Did Goldman Sachs Foresee the Mortgage Collapse?

With the Securities and Exchange Commission now accusing Goldman Sachs of fraud by selling investors mortgage-backed securities that eventually collapsed, one might wonder whether Goldman did, in fact, set up Abacus investments anticipating that it would lose money.

This article suggests there were divided opinions within Goldman.  Of course, companies don’t take any actions by themselves.  People in those companies make decisions and take actions.  But it appears that as a corporate entity, Goldman recognized that despite their securities being highly rated, they were risky, so they insured themselves against possible losses.

That must have seemed like a clever strategy at the time.  They had securities they recognized were more risky than their ratings indicated, so by insuring them they could shield themselves from any losses.  The problem was, they insured them with AIG, and when the mortgage market tanked, Goldman’s insurer went under too.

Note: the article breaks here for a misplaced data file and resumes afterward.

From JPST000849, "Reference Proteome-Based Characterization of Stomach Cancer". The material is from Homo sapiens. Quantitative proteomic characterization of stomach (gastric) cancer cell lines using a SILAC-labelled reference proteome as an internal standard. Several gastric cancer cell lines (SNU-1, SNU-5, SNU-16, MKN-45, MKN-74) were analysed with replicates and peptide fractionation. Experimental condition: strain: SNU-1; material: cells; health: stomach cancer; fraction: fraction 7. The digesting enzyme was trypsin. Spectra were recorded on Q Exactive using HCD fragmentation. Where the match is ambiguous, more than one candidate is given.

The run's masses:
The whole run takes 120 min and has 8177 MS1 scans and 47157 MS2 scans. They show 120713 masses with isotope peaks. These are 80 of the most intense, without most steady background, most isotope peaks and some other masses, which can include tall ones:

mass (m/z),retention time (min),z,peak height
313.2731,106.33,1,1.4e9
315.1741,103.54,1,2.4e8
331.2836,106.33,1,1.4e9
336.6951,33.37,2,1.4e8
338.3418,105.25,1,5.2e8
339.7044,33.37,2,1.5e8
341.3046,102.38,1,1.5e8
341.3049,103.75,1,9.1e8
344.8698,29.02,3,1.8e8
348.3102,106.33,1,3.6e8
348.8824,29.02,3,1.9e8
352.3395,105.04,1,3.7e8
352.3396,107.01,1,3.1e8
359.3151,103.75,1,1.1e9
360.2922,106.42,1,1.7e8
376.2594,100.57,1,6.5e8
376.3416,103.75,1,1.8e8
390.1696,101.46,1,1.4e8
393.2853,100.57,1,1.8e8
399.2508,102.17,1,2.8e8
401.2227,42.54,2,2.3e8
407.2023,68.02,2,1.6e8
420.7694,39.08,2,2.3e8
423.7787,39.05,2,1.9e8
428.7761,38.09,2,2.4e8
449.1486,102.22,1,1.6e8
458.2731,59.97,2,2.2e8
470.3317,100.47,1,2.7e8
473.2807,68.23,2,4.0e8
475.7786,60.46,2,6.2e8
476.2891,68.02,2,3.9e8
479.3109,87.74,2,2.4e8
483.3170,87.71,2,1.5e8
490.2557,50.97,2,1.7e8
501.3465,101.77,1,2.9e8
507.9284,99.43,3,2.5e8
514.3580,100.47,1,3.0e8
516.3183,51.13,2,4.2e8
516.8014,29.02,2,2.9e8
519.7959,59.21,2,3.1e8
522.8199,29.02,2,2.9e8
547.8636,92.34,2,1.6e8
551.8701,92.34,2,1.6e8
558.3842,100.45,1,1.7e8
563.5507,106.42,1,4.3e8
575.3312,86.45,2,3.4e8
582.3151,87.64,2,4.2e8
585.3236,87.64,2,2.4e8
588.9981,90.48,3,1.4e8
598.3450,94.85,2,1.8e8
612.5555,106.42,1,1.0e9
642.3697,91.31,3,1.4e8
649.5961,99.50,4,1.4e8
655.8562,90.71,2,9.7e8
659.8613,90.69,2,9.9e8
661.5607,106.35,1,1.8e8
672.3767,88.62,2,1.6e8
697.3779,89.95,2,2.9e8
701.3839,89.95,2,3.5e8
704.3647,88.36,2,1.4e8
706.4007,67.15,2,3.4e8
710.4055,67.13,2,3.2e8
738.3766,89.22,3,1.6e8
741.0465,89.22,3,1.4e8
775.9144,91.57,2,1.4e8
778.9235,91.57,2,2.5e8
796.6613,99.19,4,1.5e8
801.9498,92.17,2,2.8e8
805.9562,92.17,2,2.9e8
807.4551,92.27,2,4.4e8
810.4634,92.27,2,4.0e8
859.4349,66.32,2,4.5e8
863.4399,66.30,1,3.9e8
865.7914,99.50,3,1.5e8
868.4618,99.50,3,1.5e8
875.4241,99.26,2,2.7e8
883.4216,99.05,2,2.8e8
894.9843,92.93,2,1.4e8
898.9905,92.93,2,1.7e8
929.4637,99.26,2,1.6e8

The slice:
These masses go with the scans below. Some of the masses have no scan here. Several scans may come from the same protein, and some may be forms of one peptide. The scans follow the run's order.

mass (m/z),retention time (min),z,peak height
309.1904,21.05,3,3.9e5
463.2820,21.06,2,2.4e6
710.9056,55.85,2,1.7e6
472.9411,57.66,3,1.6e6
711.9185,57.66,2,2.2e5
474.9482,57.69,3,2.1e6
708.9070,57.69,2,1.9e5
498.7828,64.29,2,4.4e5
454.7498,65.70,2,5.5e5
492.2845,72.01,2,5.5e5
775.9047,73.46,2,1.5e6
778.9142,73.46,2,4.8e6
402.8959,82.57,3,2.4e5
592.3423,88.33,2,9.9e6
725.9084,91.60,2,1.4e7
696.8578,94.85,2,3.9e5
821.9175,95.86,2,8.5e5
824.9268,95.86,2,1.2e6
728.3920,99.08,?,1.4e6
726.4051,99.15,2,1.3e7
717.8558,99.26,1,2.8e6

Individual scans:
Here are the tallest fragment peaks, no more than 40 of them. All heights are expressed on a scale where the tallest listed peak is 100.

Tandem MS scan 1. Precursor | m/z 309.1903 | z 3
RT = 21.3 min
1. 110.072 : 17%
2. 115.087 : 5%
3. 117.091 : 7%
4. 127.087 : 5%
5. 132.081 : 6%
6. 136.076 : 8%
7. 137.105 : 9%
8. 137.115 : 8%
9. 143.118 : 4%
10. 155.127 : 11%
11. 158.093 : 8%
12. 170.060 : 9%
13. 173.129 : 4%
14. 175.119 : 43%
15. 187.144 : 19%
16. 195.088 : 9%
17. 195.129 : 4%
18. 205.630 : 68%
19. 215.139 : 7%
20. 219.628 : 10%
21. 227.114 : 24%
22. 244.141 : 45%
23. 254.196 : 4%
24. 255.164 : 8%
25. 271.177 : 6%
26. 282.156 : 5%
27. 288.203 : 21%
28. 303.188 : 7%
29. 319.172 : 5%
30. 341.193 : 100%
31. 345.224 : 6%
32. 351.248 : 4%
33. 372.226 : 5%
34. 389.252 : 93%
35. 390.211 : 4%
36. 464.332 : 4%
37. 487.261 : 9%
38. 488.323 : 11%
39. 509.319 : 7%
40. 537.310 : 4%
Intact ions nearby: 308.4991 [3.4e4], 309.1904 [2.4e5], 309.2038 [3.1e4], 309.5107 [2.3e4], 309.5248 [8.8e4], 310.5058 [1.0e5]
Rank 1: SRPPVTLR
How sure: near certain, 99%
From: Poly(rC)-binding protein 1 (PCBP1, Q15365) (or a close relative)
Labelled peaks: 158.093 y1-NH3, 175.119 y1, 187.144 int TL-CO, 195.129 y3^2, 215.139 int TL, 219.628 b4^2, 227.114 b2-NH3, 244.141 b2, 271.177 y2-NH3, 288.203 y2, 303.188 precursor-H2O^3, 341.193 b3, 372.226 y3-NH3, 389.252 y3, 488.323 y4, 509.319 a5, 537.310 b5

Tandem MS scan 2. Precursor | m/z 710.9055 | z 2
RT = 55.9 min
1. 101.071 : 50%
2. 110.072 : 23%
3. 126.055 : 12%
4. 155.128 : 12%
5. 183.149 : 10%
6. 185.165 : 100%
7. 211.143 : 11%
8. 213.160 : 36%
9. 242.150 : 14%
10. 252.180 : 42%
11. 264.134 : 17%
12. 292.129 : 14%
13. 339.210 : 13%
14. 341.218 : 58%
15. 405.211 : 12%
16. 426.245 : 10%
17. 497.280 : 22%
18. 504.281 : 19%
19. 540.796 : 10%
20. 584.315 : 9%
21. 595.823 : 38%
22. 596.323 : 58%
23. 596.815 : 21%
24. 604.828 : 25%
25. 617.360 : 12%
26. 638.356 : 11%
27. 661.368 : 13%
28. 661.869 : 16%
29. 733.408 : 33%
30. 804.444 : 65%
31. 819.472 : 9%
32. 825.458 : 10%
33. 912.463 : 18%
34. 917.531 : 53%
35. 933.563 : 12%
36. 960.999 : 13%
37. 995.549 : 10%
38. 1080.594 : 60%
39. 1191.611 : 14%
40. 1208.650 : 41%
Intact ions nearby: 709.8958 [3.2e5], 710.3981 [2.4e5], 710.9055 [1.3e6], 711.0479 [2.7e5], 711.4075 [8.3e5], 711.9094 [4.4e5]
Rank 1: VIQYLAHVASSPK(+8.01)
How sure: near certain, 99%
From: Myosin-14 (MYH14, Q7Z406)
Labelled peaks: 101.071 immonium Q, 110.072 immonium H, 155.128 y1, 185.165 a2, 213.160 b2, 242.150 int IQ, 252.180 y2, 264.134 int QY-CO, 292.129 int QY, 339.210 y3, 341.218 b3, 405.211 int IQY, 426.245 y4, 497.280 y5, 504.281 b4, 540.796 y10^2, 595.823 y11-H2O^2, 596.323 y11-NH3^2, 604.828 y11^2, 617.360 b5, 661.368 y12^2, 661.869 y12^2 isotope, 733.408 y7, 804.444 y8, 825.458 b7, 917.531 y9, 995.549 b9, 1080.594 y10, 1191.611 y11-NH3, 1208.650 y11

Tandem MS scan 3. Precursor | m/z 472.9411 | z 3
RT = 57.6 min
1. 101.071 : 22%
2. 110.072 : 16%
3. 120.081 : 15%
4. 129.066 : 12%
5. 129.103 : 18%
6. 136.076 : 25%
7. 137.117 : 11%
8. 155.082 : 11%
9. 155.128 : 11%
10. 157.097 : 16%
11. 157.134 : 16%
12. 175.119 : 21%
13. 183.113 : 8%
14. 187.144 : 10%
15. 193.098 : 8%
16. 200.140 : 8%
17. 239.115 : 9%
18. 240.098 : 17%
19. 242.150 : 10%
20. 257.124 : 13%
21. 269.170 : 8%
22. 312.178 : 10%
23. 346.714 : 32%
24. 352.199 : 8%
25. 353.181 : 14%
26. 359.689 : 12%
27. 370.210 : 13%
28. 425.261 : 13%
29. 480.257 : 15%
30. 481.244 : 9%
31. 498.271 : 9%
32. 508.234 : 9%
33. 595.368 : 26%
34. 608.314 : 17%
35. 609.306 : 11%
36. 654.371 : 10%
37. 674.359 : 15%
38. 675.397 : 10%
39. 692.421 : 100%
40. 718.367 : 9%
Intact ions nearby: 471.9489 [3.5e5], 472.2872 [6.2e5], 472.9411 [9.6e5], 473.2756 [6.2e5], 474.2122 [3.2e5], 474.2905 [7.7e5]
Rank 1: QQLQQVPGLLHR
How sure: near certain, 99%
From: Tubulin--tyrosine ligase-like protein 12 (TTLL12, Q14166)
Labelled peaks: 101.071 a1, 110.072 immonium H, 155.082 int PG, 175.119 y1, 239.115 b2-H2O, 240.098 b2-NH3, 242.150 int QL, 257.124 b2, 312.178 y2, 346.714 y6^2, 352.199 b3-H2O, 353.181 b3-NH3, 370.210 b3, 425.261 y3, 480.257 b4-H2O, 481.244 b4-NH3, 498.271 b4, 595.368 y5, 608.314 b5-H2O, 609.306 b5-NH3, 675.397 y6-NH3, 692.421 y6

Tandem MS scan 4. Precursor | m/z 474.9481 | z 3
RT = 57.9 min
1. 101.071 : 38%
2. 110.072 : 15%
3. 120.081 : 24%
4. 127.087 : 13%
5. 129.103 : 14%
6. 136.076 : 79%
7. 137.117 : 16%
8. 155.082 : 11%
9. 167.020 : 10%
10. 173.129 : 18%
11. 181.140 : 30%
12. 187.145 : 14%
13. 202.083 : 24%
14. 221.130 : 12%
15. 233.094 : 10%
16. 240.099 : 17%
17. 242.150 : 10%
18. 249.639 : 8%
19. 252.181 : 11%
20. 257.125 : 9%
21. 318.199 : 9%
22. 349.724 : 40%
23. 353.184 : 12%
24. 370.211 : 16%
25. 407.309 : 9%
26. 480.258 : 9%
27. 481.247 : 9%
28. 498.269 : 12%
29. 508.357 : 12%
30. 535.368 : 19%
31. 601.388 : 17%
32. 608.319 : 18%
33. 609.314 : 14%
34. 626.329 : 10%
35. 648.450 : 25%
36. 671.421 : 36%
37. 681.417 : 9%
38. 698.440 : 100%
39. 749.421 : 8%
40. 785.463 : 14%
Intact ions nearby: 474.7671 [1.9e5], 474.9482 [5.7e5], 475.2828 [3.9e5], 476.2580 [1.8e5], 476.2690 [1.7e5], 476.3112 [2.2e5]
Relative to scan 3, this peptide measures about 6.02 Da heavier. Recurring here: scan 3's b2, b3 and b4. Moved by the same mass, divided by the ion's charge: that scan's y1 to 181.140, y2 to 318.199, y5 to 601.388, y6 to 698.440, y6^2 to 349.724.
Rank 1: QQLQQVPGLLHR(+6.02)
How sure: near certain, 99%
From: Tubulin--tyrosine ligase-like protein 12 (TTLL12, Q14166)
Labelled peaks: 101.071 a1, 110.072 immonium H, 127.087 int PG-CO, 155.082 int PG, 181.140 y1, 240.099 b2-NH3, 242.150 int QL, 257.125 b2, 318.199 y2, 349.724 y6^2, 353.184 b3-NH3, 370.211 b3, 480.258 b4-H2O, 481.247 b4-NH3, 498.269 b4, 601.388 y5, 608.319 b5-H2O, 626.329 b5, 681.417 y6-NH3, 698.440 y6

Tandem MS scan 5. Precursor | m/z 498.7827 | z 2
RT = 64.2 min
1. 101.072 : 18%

As it turns out, having your insurance company go bankrupt is not as much of a problem as it might first appear, if your firm’s former CEO is Secretary of the Treasury.  Goldman got $13 billion of the bailout money going to AIG, of which $6 billion was for their failed Abacus investments.  Now there are calls to revisit that bailout, and perhaps recover what two U.S. Congressmen are calling ill-gotten gains.

Did Goldman see the impending collapse of the mortgage market?  They did have enough foresight to insure their own investments against the possibility.

Randall G. Holcombe is Research Fellow at the Independent Institute and DeVoe Moore Professor of Economics at Florida State University. His Independent books include Housing America: Building Out of a Crisis (edited with Benjamin Powell); and Writing Off Ideas: Taxation, Foundations, and Philanthropy in America .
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